• 1997. PERC issues privatization blue print in “Parks in Transition: A Look At State Parks.”
• 2000? Two secret funds, “hidden assets” are set up at State Parks, off the books.
• 2002. Ruth Coleman appointed by Gray Davis as Director of State Parks. July 1, Gov. Davis raises park fees; Coleman says alternative is closing parks, lay-offs.
• 2003. April 21, The Liberal Slant publishes Bill Willers, “The Strategy to Privatize The Public Domain”
• 2003. July 1, Gov. Schwarzenegger raises state park fees to all time high. Stearns (DPR) says fees are not taxes — people can save money by not using parks. DPR reorganized, reduces workforce, plans for more cuts to budget.
• 2004. Elizabeth Goldstein heads Cal. State Parks Foundation, supports private/public partnerships.
• 2009. Publication of California Outdoor Recreation Plan 2008.
• 2011 January, Governor Brown directs state agencies to cut 9% from budgets. January to May, 12 DPR executives meet in secret to make list of 70 parks to close. May 13, Secret DPR Committee list of 70 parks to close released by Governor. June, 29, Roy Stearns (DPR) and Elizabeth Goldstein state “privatization is not an option.”
Roy Stearns (DPR) “Budget has dropped 43% the last three years.” October. Manuel Thomas Lopez, deputy director and 56 “unauthorized vacation buyouts”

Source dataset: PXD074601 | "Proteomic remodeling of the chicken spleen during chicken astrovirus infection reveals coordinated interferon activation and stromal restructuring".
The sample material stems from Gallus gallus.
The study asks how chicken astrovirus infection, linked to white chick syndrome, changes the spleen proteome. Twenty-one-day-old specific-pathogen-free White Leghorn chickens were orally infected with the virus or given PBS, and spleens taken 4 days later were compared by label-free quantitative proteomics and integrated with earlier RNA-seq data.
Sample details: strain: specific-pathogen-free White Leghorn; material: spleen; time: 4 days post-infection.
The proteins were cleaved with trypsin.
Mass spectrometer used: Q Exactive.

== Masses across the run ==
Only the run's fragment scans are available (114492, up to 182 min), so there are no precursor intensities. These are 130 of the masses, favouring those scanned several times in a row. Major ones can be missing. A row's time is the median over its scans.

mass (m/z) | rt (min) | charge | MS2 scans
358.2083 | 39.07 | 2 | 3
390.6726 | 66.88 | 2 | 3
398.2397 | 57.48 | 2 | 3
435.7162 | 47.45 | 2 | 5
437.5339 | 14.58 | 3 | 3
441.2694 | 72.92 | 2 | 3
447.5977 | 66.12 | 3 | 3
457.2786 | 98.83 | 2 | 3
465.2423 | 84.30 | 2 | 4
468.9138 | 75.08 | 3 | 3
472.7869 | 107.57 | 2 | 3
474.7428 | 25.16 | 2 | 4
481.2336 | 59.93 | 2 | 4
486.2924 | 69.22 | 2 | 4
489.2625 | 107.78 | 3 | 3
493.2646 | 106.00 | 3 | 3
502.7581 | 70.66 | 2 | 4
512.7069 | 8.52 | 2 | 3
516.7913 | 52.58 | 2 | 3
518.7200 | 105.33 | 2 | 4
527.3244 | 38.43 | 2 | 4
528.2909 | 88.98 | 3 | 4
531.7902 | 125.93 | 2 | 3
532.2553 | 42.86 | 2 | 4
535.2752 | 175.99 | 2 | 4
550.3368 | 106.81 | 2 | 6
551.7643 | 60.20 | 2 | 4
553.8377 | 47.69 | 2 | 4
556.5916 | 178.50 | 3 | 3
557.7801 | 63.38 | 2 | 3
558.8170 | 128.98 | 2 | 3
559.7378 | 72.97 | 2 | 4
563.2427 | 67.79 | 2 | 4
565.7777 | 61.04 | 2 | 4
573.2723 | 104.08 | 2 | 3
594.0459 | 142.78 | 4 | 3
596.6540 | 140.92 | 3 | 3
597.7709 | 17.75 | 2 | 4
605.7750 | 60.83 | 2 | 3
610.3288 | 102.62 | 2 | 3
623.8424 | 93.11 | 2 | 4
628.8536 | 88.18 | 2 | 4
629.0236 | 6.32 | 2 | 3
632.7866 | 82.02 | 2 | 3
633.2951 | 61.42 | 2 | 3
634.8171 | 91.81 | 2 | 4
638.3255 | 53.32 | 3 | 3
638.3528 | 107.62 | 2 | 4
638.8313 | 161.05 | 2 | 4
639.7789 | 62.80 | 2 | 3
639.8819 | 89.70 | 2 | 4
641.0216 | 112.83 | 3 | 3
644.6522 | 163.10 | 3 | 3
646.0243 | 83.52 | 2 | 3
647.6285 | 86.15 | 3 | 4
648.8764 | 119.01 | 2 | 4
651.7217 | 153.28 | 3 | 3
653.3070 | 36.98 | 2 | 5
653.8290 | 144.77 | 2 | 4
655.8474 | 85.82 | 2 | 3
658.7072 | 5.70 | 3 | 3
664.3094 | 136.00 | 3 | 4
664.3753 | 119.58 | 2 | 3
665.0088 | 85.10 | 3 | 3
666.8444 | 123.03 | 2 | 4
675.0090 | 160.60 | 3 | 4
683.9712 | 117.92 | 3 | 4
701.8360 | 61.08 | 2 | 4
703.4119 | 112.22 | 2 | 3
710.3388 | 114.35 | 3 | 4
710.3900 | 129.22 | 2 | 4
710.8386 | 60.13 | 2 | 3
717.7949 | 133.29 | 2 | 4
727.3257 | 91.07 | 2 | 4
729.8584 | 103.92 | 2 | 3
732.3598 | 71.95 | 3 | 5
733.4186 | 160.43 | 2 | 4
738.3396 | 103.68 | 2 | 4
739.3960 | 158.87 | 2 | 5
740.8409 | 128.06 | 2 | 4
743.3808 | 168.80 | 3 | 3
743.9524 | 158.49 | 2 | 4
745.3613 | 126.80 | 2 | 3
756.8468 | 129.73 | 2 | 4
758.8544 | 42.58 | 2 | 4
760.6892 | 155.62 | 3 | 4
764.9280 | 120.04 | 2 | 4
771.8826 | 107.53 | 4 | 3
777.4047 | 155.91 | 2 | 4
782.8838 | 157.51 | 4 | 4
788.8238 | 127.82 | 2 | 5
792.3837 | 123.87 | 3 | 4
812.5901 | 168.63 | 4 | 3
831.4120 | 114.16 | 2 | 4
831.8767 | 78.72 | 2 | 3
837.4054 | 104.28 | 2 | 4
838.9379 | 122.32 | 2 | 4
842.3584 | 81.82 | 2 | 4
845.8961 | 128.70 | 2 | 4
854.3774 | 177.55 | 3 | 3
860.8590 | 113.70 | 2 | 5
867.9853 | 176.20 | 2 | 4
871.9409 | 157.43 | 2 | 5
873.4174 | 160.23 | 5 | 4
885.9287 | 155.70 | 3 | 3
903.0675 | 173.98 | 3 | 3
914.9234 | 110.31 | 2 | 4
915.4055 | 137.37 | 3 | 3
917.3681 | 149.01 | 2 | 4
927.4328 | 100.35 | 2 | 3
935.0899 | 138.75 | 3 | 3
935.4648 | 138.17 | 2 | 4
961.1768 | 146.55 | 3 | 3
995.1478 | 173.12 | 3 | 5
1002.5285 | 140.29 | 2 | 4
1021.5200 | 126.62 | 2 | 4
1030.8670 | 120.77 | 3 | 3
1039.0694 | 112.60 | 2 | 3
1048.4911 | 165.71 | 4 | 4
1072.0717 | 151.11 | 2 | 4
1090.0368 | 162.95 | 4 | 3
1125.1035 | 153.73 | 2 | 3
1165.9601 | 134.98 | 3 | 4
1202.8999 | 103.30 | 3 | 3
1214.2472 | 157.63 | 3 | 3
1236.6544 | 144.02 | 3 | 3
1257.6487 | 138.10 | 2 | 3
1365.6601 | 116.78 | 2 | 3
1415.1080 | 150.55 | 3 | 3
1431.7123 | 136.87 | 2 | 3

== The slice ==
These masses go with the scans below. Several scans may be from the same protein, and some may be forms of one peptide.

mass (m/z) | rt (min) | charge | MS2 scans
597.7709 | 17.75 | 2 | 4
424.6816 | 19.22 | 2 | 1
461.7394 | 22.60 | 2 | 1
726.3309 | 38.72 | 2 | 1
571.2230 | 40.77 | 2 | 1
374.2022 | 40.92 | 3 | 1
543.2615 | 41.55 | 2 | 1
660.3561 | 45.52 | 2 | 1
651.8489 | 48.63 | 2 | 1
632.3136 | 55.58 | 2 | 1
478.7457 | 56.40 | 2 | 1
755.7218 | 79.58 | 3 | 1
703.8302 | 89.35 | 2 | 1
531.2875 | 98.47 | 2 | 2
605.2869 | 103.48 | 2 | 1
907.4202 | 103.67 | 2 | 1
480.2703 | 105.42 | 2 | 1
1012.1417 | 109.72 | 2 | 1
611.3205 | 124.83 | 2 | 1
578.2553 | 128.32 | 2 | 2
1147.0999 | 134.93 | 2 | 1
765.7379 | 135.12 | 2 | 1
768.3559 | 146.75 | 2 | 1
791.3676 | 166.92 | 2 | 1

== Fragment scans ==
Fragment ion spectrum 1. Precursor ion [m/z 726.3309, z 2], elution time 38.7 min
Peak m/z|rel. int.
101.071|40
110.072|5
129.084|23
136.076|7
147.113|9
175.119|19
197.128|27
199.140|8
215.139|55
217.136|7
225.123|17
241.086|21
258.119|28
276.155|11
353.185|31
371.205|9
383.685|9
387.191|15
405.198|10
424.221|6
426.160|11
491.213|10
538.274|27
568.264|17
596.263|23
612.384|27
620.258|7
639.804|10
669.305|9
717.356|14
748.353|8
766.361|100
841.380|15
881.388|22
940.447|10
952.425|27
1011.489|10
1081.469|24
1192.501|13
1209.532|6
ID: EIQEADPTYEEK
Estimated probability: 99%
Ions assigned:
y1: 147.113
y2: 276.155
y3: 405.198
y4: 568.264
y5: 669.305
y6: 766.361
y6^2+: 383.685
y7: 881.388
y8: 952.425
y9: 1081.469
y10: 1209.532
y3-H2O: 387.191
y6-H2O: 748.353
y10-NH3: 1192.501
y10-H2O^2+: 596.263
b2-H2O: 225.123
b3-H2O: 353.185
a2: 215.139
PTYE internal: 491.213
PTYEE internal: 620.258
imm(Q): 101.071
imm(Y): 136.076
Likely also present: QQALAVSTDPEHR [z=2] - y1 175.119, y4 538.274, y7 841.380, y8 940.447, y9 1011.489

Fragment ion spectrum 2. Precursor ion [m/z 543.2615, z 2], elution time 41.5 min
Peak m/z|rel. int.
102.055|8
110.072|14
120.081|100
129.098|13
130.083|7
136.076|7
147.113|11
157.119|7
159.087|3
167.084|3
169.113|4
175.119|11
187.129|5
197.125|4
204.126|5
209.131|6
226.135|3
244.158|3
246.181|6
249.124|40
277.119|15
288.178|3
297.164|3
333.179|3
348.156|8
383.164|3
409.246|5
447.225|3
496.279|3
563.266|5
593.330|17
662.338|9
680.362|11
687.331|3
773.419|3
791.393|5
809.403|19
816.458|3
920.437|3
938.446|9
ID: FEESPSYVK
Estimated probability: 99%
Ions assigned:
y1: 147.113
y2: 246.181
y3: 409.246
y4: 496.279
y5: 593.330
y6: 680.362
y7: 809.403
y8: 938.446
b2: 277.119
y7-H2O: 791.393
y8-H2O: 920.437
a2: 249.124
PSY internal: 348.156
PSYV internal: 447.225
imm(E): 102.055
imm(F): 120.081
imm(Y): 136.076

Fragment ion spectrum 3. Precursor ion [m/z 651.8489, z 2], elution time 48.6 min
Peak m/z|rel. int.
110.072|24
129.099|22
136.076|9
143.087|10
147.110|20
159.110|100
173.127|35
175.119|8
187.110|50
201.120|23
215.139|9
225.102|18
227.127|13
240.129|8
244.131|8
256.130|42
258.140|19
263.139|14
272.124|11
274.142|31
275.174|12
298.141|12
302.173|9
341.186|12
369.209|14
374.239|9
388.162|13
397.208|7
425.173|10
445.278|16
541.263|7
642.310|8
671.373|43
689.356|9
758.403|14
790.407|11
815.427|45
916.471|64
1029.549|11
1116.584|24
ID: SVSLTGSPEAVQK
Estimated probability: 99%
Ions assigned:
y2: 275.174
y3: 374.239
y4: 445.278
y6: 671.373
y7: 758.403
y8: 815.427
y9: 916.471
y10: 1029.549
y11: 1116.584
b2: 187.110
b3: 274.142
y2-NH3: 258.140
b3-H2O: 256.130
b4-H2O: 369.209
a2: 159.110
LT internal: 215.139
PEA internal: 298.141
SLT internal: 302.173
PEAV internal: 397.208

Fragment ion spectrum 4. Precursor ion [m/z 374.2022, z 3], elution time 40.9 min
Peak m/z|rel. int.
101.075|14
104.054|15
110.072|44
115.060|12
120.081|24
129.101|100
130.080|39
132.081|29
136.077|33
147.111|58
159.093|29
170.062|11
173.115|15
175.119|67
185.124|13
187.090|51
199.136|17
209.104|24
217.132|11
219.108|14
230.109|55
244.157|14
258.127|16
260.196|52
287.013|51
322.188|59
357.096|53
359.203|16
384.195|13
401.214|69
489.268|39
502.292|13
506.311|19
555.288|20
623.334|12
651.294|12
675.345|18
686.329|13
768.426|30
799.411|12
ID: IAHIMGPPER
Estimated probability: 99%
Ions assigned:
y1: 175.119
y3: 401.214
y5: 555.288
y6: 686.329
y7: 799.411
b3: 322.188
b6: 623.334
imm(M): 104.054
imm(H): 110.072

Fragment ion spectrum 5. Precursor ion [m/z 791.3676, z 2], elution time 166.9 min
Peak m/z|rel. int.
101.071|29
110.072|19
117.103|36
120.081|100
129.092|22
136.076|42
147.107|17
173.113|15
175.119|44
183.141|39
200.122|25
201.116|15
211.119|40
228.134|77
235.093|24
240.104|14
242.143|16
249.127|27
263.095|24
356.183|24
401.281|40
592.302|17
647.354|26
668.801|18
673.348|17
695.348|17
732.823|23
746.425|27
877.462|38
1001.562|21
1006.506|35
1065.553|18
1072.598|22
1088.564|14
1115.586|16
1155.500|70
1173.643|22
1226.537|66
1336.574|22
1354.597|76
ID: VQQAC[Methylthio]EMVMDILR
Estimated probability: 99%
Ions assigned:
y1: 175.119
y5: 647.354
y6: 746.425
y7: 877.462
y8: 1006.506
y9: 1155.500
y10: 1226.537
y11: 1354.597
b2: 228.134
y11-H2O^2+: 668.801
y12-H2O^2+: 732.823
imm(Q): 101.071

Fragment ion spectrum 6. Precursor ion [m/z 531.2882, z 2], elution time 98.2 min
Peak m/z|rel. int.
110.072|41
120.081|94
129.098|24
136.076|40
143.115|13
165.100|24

• 2012 January 8-11, 2012, Ruth Coleman speaks at The American Recreation Coalition, Williamsburg, Virginia. Theme of the event is “Partners Outdoors.” March 20, Sacramento, Park Advocacy Day. On privatization, “Don’t Go There!” April 5, Announcement on Request for Proposals sent out to for-profit companies. May, Demoted/transferred Manuel Thomas Lopez resigns. June, Requests to Roy Stearns (DPR) for info on for profit proposals goes unanswered. July 3, News release identifies five state park units go to American Land and Leisure, Inc. July 20, Ruth Coleman abruptly resigns as Director of State Parks Department. Michael F. Harris, Ruth Coleman’s 2nd in Command, fired without explanation. July 26, Attorney General launches a tip hotline to investigate financial fraud at DPR. July 26, SacBee reports: Lopez says he repeatedly informed Coleman of “hidden assets.” July 27, Jay Walsh, special Assistant to Coleman, leaves without explanation. Ann Malcolm, Chief Counsel at DPR departs, leaves without explanation. July 27, Mike Rosenberg, San Jose Mercury News: review finds 500-plus “special funds.”